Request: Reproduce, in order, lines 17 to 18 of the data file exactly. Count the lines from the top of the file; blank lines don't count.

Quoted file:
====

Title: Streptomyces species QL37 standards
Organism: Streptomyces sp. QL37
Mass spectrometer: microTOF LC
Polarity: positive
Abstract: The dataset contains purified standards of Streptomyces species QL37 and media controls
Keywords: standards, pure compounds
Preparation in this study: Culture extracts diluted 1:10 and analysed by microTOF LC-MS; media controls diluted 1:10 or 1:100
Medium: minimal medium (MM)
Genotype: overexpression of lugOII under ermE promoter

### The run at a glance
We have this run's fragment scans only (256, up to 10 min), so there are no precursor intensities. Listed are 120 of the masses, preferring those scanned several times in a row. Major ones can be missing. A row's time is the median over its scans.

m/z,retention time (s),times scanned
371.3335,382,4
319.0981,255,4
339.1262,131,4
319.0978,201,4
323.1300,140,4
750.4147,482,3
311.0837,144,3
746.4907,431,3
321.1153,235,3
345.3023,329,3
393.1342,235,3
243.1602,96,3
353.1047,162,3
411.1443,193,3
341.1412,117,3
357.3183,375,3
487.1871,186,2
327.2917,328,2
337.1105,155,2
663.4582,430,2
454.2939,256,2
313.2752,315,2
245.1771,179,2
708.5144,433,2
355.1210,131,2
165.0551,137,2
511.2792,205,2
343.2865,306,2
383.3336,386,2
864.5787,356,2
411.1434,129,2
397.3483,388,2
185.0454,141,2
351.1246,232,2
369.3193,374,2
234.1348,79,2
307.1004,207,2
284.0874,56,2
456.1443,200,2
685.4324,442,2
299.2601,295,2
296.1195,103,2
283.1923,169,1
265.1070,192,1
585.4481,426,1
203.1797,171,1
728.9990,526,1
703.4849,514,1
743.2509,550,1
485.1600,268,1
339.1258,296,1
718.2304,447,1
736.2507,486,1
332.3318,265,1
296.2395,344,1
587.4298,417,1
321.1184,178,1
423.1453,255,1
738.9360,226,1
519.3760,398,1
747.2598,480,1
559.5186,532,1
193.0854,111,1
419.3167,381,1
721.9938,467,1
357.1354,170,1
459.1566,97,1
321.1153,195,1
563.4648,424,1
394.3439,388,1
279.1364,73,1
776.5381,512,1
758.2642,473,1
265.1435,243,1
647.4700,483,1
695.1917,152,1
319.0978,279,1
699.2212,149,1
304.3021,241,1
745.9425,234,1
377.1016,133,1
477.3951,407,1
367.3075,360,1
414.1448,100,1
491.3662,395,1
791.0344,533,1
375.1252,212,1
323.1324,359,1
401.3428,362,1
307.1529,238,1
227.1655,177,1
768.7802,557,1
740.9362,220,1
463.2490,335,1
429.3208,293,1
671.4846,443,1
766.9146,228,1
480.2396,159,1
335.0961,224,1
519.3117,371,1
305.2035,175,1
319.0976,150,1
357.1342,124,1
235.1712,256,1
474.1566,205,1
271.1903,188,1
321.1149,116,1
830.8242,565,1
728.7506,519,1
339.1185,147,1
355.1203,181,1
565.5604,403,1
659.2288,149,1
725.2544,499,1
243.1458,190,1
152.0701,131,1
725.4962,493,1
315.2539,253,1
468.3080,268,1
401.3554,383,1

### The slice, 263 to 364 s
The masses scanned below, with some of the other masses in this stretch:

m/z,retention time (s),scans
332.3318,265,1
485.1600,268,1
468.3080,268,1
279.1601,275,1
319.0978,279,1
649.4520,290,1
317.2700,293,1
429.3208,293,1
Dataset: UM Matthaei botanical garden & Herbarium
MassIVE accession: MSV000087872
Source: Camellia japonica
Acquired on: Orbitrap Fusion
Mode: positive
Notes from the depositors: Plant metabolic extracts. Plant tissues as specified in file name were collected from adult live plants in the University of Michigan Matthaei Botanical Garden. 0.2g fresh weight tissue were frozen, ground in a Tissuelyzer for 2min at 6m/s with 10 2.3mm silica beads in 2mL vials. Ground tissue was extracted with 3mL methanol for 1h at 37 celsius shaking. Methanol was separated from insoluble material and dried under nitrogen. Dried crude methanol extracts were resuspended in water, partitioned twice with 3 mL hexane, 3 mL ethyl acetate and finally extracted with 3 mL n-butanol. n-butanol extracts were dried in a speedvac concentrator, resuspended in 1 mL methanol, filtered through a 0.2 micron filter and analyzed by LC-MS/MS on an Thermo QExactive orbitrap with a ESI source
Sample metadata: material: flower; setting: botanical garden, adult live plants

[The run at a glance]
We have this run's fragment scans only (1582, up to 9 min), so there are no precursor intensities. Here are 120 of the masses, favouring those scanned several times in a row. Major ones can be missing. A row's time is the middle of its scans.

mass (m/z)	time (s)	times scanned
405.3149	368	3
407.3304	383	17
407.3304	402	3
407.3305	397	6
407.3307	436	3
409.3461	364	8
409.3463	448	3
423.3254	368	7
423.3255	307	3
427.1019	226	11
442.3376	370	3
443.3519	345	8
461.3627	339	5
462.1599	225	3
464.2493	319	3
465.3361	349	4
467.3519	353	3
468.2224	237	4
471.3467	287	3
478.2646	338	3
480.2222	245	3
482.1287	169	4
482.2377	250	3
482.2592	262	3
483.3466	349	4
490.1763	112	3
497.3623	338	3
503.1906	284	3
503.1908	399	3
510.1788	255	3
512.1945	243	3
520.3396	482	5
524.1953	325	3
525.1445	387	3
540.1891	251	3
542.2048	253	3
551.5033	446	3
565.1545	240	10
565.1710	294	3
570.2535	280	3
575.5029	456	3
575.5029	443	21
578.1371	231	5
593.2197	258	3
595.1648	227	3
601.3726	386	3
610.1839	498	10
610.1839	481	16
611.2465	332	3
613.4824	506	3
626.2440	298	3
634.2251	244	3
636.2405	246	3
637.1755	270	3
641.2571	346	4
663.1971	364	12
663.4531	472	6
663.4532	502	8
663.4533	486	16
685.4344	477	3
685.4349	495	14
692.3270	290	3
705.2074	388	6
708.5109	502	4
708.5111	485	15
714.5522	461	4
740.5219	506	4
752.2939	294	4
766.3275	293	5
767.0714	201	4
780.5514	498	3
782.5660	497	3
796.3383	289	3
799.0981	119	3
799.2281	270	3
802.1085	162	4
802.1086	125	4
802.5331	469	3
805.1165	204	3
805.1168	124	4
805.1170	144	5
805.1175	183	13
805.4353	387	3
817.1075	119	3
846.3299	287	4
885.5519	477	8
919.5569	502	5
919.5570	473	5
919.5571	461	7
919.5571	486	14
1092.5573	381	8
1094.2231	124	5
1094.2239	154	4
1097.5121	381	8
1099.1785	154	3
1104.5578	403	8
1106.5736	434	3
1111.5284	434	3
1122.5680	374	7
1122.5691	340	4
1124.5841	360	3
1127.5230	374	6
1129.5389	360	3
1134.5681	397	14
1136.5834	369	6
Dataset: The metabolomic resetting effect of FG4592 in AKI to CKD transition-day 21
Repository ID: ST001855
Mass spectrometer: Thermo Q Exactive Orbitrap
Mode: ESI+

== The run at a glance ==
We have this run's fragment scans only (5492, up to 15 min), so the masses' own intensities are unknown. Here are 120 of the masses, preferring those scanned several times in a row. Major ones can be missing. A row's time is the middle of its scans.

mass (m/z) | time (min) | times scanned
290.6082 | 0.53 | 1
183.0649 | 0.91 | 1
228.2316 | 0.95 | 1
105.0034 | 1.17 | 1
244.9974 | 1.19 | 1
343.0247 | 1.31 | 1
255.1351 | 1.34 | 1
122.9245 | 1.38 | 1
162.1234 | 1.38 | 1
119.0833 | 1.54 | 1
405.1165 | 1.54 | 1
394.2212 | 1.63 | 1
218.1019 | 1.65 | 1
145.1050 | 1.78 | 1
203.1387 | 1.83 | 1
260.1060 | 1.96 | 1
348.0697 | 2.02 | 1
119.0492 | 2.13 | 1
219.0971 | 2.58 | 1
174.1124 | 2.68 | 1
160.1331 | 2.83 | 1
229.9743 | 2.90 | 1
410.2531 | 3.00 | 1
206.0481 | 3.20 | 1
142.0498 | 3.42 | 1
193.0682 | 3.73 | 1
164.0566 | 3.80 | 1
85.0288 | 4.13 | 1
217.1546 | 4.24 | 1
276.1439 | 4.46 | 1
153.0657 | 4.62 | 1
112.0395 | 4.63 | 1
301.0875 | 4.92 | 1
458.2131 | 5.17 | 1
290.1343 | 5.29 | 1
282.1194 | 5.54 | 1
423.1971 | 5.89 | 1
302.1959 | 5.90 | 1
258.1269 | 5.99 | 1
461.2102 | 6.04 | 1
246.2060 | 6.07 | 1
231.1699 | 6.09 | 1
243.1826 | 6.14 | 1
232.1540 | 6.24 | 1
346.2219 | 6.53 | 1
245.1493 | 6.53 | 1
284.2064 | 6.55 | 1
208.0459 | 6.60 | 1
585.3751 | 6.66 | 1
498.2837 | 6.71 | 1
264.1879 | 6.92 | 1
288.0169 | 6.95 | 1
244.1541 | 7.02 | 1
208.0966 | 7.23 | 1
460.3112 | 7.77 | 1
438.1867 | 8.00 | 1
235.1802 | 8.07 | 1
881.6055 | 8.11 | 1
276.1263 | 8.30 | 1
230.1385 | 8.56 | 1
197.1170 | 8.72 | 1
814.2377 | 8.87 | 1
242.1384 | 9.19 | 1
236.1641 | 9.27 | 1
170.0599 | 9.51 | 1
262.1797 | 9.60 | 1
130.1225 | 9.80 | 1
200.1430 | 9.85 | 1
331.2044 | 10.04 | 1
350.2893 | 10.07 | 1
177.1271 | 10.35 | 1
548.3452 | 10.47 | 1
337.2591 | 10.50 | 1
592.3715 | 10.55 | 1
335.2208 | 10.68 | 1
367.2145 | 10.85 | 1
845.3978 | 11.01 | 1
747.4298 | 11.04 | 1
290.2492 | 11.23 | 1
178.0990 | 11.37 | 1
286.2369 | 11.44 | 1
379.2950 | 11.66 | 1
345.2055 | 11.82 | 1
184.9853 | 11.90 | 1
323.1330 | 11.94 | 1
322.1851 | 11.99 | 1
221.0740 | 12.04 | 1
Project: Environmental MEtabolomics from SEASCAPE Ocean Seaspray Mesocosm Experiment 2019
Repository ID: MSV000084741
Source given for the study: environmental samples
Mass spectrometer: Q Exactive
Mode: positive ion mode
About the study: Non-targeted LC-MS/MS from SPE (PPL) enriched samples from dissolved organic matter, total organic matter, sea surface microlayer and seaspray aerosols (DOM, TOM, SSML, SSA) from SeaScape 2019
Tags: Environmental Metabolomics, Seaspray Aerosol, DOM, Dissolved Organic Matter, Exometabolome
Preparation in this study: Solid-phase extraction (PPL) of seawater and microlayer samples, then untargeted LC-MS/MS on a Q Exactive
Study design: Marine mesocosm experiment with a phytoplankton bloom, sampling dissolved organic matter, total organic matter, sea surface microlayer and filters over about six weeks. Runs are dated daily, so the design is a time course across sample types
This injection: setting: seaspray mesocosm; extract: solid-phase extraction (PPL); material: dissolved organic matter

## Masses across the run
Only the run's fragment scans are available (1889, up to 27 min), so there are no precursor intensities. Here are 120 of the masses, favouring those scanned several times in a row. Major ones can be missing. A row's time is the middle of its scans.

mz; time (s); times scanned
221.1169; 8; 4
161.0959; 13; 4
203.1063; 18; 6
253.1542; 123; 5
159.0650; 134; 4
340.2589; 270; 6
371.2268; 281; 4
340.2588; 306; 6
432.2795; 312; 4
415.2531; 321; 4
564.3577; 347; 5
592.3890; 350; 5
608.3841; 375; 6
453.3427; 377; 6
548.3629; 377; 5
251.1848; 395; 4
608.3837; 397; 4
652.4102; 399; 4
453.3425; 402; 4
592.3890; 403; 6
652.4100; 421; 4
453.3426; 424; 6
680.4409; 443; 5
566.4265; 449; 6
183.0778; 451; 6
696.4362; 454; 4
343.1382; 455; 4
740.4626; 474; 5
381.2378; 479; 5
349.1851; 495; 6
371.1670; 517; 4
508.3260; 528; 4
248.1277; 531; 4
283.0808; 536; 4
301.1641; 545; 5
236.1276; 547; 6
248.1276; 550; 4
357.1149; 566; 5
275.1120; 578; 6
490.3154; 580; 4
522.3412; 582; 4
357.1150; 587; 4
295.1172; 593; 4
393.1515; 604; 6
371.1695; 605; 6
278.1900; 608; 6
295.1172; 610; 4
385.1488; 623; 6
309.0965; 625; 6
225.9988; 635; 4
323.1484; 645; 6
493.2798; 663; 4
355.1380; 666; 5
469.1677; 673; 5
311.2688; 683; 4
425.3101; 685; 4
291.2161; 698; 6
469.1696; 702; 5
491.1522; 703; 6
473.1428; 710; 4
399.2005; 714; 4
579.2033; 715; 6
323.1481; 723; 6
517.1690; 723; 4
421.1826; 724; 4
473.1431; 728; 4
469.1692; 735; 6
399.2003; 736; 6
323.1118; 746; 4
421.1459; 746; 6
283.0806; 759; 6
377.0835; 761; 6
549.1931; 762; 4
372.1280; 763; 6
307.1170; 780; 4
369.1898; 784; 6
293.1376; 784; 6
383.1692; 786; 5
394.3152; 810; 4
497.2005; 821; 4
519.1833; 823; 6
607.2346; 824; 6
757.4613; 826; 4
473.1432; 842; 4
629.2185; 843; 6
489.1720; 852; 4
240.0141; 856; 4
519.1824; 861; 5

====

323.1300,140,4
750.4147,482,3